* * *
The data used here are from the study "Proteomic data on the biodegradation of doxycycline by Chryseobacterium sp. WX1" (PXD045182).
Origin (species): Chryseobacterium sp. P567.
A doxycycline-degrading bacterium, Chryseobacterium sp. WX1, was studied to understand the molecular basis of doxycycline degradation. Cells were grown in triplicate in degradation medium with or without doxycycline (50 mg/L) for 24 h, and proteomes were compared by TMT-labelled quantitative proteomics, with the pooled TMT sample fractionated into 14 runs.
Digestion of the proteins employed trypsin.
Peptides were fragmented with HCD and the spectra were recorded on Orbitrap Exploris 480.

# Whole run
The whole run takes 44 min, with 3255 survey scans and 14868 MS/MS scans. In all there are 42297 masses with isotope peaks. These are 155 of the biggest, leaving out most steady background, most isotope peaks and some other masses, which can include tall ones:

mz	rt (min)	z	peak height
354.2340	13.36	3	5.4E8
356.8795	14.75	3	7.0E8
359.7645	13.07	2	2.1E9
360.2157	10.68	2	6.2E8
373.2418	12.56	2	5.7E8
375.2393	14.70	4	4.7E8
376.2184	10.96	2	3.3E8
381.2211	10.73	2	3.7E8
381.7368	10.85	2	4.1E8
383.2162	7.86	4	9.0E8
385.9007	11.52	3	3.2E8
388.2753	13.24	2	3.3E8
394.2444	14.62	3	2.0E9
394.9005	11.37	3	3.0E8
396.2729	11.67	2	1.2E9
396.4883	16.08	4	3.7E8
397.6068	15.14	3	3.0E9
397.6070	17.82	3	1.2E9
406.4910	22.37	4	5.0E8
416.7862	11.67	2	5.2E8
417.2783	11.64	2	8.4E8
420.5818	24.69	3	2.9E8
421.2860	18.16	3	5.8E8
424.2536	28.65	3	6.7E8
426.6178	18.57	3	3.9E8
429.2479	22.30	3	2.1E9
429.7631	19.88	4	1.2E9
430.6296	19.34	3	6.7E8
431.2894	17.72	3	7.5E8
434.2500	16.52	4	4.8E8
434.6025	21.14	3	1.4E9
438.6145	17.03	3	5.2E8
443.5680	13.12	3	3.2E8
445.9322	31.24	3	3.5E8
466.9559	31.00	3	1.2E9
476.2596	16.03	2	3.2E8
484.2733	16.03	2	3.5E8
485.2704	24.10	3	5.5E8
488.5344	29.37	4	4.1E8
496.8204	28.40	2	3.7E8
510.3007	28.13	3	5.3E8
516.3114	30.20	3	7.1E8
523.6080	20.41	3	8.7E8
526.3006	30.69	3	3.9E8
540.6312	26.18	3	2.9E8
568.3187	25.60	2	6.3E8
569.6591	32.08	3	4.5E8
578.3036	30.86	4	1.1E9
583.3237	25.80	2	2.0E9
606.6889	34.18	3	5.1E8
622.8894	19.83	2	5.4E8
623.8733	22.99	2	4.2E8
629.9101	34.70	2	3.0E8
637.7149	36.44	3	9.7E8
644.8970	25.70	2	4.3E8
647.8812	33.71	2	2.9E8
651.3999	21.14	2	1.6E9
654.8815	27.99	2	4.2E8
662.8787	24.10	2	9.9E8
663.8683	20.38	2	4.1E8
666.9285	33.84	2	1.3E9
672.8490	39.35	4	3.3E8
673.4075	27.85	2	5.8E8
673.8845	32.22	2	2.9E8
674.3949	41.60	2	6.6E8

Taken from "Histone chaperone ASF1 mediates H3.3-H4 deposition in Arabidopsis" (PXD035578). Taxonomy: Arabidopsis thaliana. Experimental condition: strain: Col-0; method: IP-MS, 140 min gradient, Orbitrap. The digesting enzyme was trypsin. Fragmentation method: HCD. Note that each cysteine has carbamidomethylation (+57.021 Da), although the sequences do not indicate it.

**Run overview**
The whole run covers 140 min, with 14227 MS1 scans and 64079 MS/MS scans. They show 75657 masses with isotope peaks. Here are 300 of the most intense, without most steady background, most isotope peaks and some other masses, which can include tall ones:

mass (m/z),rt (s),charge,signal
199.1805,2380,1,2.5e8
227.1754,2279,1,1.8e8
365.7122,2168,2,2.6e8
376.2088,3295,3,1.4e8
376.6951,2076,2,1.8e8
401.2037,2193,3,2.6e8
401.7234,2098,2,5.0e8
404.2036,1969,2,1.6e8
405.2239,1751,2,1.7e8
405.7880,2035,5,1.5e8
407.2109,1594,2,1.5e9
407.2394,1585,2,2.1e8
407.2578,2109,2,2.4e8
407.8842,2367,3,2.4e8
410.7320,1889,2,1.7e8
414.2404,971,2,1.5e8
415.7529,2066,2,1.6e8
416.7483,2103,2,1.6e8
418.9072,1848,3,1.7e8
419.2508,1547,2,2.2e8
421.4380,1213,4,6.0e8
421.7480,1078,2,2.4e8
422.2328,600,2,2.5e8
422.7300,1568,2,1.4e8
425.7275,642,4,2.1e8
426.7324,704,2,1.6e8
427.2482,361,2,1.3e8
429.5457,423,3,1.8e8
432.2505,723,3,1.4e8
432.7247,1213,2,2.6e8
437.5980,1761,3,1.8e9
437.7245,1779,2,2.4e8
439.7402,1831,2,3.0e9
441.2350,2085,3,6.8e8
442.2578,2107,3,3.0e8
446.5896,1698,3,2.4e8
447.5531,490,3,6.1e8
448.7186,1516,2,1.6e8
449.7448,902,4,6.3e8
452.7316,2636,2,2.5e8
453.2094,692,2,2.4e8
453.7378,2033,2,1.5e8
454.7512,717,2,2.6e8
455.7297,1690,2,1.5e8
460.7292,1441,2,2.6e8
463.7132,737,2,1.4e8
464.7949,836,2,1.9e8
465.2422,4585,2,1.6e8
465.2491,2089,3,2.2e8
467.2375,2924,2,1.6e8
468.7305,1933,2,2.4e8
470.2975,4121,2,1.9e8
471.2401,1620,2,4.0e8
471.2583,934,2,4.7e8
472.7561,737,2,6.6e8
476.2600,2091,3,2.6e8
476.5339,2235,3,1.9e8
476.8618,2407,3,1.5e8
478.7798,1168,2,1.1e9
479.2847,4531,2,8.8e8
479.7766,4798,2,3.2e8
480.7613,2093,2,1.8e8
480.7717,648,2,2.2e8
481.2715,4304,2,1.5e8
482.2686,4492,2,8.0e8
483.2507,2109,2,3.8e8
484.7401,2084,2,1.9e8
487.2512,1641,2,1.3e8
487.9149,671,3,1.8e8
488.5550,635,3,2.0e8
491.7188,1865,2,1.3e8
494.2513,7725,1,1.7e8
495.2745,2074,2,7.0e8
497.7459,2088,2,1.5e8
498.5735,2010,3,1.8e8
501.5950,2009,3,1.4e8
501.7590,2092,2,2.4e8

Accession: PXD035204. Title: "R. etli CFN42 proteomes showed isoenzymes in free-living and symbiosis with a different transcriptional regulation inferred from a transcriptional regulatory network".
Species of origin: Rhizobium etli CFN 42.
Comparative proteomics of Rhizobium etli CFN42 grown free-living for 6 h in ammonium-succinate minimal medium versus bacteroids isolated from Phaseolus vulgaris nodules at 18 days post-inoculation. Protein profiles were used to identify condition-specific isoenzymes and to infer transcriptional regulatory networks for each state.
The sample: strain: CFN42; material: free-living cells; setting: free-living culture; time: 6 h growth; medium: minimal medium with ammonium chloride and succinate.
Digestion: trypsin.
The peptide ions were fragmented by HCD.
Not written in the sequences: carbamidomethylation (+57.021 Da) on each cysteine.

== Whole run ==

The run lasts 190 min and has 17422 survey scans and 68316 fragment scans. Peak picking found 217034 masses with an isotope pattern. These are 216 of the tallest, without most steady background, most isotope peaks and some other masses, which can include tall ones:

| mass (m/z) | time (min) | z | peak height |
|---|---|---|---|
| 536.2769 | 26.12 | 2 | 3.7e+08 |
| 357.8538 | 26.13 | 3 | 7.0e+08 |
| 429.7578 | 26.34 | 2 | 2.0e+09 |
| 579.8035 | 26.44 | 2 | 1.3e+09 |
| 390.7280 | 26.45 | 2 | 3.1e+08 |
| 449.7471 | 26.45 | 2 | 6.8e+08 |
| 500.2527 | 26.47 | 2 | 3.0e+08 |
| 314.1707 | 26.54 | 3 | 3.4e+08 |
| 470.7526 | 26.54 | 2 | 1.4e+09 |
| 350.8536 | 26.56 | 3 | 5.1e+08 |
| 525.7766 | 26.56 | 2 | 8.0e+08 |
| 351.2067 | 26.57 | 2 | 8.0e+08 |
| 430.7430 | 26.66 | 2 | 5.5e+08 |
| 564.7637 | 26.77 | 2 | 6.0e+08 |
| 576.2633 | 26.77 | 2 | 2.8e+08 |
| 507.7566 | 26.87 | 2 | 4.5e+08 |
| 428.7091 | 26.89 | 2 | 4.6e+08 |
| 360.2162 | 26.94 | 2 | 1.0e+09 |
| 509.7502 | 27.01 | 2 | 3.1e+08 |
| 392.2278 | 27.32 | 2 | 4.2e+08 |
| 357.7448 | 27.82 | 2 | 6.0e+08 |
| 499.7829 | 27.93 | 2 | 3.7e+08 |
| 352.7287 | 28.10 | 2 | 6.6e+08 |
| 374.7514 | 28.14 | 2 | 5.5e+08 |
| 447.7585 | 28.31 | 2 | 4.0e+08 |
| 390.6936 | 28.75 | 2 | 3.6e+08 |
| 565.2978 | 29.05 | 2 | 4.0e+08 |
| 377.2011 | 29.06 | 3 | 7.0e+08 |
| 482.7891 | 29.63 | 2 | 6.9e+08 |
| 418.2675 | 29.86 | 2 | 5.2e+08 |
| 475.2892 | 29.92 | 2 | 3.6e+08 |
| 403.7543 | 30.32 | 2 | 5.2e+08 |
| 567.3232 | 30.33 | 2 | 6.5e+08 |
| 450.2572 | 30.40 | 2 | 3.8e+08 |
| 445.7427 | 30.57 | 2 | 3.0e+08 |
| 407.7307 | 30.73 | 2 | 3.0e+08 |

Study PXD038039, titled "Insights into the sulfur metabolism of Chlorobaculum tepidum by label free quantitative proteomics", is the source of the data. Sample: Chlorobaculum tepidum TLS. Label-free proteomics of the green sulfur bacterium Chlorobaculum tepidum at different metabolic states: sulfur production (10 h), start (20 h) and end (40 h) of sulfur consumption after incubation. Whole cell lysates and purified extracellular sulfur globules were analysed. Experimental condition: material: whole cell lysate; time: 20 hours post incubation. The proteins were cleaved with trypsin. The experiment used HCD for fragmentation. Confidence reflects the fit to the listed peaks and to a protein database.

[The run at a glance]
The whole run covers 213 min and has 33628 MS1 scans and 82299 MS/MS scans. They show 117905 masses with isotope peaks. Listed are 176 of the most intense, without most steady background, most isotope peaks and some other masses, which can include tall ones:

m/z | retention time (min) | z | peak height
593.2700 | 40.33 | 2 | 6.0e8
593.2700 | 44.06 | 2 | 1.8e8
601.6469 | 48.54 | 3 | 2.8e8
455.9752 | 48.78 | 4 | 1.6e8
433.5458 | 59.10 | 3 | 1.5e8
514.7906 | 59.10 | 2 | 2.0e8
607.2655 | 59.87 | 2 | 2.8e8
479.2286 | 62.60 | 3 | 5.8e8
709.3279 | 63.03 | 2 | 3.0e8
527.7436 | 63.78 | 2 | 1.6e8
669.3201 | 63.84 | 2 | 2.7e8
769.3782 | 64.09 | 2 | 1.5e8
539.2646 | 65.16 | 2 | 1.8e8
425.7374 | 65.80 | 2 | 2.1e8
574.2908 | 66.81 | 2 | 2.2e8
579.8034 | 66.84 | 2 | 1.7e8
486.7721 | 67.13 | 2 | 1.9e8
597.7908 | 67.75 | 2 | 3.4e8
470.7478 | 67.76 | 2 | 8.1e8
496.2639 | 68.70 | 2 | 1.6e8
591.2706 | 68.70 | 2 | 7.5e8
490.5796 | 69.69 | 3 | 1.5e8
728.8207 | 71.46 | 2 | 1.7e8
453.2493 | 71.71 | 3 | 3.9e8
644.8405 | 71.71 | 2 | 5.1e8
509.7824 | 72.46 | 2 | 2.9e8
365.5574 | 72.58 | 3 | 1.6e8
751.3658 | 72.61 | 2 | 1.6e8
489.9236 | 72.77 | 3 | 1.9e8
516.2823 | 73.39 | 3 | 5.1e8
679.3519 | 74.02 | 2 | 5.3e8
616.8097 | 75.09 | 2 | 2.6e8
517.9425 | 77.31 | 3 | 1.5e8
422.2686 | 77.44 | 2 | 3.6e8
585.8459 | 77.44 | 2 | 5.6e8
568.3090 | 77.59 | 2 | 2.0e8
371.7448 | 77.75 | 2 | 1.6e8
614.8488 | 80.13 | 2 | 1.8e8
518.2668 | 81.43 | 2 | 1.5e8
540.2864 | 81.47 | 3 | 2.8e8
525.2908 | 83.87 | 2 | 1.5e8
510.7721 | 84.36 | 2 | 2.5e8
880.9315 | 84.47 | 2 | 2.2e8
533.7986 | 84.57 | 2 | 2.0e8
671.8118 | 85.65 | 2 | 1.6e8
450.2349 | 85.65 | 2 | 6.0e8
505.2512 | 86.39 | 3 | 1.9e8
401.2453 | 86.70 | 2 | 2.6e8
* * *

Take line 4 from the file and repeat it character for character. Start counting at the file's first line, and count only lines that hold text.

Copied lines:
Digestion of the proteins employed trypsin.